There is no business development class in law school. And law firms minimally invest in these skills for associates. Partners are generally guarding their own clients tenaciously. With little training, new partners are then expected to court big business. Cutting edge law firms are recognizing that this old model is not working.
The paradigm is shifting as more boutique and big law firms are making a remarkably good business decision. Leave the business development to the salesmen. Bucking tradition, they are restructuring. Attorneys shouldn’t have to do it all. Lawyers are good at their trade, not courting clients. And it is financially to the benefit of the firm to save those partners billable rates by allowing the experts at handshaking to do just that.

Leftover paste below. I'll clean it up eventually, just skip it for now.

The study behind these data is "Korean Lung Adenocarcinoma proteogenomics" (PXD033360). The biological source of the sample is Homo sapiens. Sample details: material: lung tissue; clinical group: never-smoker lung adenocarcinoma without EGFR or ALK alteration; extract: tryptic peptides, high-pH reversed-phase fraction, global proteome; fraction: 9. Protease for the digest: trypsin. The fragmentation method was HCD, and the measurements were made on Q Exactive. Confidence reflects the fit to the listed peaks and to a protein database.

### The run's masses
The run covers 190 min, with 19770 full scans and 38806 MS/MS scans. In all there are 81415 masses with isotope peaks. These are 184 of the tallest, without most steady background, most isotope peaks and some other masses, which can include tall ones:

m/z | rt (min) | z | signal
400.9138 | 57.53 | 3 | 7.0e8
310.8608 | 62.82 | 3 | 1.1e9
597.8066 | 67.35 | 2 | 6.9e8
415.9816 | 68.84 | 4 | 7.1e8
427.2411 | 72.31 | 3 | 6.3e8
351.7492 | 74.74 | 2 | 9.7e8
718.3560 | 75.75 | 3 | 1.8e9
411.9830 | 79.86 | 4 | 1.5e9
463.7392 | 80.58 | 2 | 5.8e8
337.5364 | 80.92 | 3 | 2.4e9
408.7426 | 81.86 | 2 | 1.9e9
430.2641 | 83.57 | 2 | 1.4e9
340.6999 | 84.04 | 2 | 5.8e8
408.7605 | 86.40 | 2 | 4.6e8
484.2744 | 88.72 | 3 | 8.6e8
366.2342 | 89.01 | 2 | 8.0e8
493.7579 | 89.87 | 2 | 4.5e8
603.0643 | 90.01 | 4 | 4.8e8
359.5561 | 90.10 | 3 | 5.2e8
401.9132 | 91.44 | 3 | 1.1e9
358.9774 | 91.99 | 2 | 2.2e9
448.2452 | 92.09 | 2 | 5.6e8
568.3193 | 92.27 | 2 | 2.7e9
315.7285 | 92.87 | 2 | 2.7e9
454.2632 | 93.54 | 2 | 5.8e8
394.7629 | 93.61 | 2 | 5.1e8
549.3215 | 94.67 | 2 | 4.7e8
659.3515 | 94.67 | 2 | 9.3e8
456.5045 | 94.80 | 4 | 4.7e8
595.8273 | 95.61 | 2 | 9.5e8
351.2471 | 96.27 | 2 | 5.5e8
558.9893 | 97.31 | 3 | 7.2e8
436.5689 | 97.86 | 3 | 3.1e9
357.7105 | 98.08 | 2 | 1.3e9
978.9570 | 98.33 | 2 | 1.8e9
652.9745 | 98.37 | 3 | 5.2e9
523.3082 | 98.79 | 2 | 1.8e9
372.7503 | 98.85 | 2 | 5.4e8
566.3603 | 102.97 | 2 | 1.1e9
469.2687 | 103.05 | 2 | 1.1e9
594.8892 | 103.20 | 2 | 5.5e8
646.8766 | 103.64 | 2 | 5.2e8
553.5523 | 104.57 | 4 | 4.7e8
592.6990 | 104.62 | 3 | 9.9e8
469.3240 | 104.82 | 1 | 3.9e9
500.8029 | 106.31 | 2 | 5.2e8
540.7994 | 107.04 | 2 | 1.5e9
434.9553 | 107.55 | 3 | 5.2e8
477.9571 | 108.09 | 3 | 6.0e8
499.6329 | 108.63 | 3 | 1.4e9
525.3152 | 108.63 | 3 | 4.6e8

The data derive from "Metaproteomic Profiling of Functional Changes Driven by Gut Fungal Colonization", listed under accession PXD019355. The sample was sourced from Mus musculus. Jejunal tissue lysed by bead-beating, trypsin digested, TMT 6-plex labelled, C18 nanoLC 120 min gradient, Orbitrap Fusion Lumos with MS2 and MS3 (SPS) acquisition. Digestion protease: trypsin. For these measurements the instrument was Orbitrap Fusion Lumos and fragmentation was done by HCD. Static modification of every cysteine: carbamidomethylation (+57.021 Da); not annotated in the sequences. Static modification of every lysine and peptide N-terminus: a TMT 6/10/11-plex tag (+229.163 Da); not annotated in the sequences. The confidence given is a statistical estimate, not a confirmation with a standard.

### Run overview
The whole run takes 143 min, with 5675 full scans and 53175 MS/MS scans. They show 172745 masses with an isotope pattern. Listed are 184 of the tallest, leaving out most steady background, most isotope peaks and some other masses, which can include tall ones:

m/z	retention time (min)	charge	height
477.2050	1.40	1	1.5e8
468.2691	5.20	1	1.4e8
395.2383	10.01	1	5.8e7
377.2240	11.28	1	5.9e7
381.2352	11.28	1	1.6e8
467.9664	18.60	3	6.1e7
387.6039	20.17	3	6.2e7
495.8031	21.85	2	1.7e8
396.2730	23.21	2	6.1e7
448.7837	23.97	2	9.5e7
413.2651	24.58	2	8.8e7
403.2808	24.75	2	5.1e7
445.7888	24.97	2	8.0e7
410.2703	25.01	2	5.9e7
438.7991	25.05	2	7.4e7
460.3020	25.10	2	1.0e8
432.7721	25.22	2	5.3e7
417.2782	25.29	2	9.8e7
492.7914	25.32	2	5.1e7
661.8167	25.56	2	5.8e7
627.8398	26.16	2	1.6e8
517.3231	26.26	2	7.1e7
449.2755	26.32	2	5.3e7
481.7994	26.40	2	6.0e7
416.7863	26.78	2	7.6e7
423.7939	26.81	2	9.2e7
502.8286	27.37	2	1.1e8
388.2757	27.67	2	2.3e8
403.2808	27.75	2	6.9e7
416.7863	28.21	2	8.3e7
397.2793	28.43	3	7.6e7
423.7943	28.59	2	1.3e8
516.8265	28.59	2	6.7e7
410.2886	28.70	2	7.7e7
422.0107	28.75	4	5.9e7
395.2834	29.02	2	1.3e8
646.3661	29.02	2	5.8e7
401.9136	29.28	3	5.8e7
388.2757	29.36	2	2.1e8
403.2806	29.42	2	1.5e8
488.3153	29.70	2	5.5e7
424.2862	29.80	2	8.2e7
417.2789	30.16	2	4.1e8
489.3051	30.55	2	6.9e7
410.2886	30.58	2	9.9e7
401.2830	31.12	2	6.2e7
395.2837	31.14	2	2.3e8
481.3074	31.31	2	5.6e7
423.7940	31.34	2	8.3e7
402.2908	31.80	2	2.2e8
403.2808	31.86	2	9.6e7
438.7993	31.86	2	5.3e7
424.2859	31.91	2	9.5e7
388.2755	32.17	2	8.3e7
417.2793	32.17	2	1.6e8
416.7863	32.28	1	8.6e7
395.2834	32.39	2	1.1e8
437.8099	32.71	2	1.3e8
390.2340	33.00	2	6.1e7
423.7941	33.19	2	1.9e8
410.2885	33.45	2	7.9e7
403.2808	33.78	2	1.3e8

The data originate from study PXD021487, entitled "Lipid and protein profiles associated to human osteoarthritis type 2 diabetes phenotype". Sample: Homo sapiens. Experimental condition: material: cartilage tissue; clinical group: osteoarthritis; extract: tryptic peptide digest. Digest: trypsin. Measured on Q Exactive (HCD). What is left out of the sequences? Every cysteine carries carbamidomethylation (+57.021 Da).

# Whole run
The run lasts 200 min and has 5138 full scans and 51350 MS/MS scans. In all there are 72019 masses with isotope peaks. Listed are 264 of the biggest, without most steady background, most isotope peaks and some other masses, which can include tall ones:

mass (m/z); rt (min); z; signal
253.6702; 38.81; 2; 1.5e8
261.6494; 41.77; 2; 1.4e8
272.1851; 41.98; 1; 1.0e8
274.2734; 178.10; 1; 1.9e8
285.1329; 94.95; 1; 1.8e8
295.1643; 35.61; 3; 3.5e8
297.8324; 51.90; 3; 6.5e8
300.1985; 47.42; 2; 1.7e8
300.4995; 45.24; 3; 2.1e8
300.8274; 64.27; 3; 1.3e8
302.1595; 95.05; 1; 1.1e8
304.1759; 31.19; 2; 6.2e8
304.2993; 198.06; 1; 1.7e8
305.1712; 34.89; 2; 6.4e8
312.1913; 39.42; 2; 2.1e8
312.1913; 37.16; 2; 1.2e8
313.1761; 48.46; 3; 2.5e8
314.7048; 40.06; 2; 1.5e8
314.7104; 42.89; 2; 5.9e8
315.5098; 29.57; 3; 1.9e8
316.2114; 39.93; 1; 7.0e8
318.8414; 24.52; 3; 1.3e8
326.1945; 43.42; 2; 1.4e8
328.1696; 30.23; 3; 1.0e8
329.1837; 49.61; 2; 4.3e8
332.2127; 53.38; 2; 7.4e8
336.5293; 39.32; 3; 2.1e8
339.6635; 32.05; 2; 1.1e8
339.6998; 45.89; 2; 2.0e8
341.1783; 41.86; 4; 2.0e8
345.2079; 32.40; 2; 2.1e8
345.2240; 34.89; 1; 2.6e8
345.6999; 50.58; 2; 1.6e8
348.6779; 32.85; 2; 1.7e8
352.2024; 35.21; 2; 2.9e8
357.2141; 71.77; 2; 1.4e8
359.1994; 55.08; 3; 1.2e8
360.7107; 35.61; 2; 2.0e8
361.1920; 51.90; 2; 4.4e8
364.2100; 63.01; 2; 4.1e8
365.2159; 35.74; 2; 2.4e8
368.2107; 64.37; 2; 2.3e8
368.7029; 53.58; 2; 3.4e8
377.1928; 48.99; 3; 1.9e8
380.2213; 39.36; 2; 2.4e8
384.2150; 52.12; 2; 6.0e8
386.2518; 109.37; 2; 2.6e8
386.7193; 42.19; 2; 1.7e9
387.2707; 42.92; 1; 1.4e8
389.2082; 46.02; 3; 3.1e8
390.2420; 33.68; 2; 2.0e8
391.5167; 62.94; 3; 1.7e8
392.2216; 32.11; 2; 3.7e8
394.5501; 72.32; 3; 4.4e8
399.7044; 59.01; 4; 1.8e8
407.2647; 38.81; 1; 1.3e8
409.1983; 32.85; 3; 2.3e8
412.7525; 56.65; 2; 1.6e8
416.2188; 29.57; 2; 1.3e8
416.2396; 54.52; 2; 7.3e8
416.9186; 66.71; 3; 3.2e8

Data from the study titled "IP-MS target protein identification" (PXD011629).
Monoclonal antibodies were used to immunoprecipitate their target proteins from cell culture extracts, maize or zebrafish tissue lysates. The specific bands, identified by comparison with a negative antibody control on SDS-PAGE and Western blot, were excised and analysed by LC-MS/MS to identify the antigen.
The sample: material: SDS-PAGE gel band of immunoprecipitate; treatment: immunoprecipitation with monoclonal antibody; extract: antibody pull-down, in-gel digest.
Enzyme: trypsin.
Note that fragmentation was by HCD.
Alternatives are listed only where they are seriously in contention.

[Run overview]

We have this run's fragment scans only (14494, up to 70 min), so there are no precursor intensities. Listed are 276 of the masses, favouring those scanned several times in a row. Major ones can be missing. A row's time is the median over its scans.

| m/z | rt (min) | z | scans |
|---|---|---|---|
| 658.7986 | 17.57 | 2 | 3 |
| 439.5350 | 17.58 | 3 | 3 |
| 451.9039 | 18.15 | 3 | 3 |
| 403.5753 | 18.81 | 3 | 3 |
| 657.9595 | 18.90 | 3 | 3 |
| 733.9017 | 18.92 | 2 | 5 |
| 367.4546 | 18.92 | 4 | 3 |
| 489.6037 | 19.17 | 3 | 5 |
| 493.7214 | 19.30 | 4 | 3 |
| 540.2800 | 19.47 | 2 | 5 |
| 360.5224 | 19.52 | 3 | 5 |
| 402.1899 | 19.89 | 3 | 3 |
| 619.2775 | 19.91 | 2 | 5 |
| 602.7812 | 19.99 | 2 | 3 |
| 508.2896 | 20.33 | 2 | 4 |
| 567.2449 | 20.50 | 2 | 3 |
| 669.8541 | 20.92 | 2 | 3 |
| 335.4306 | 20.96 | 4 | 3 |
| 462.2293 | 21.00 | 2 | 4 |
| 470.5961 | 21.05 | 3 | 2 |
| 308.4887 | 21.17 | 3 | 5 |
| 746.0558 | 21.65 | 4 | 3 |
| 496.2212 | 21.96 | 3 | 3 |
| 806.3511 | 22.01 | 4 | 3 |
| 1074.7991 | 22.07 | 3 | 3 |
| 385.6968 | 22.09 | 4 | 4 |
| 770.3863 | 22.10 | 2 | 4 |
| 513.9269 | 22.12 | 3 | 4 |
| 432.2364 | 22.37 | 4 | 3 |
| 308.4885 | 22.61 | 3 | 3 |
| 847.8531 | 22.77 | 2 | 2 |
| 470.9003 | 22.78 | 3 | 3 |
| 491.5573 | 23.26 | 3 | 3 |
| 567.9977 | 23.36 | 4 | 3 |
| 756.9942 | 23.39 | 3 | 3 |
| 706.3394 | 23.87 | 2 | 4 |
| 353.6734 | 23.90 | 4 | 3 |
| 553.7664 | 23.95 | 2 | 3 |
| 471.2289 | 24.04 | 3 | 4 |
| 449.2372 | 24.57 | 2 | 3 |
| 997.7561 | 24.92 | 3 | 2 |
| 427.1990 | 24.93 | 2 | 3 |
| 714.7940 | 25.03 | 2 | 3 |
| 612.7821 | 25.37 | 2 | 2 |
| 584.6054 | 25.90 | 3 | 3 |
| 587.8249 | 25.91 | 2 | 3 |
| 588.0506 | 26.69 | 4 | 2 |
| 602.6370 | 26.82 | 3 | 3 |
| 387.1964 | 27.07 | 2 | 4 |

These Client Development and Business Development roles require a certain finesse, or as O’Melveny puts it, “executive gravitas and polish". They are skilled at presentations, marketing and pitching and closing business. Their industry knowledge (and contacts) also can create new opportunities, such as Latham seeks in an Entertainment Media and Sports Business Development Lead.
This change means new business identifies more with the firm, as opposed to the partner handling the case. And could lead to more client loyalty to the firm and less to the assigned partner.
One thing is for sure, for a firm – whether boutique or big law - to succeed in these fast-changing times, it requires flexibility and adaptation. New business models for law firms are necessary for the 21st Century, and hiring business development experts will help law firms increase their bottom line.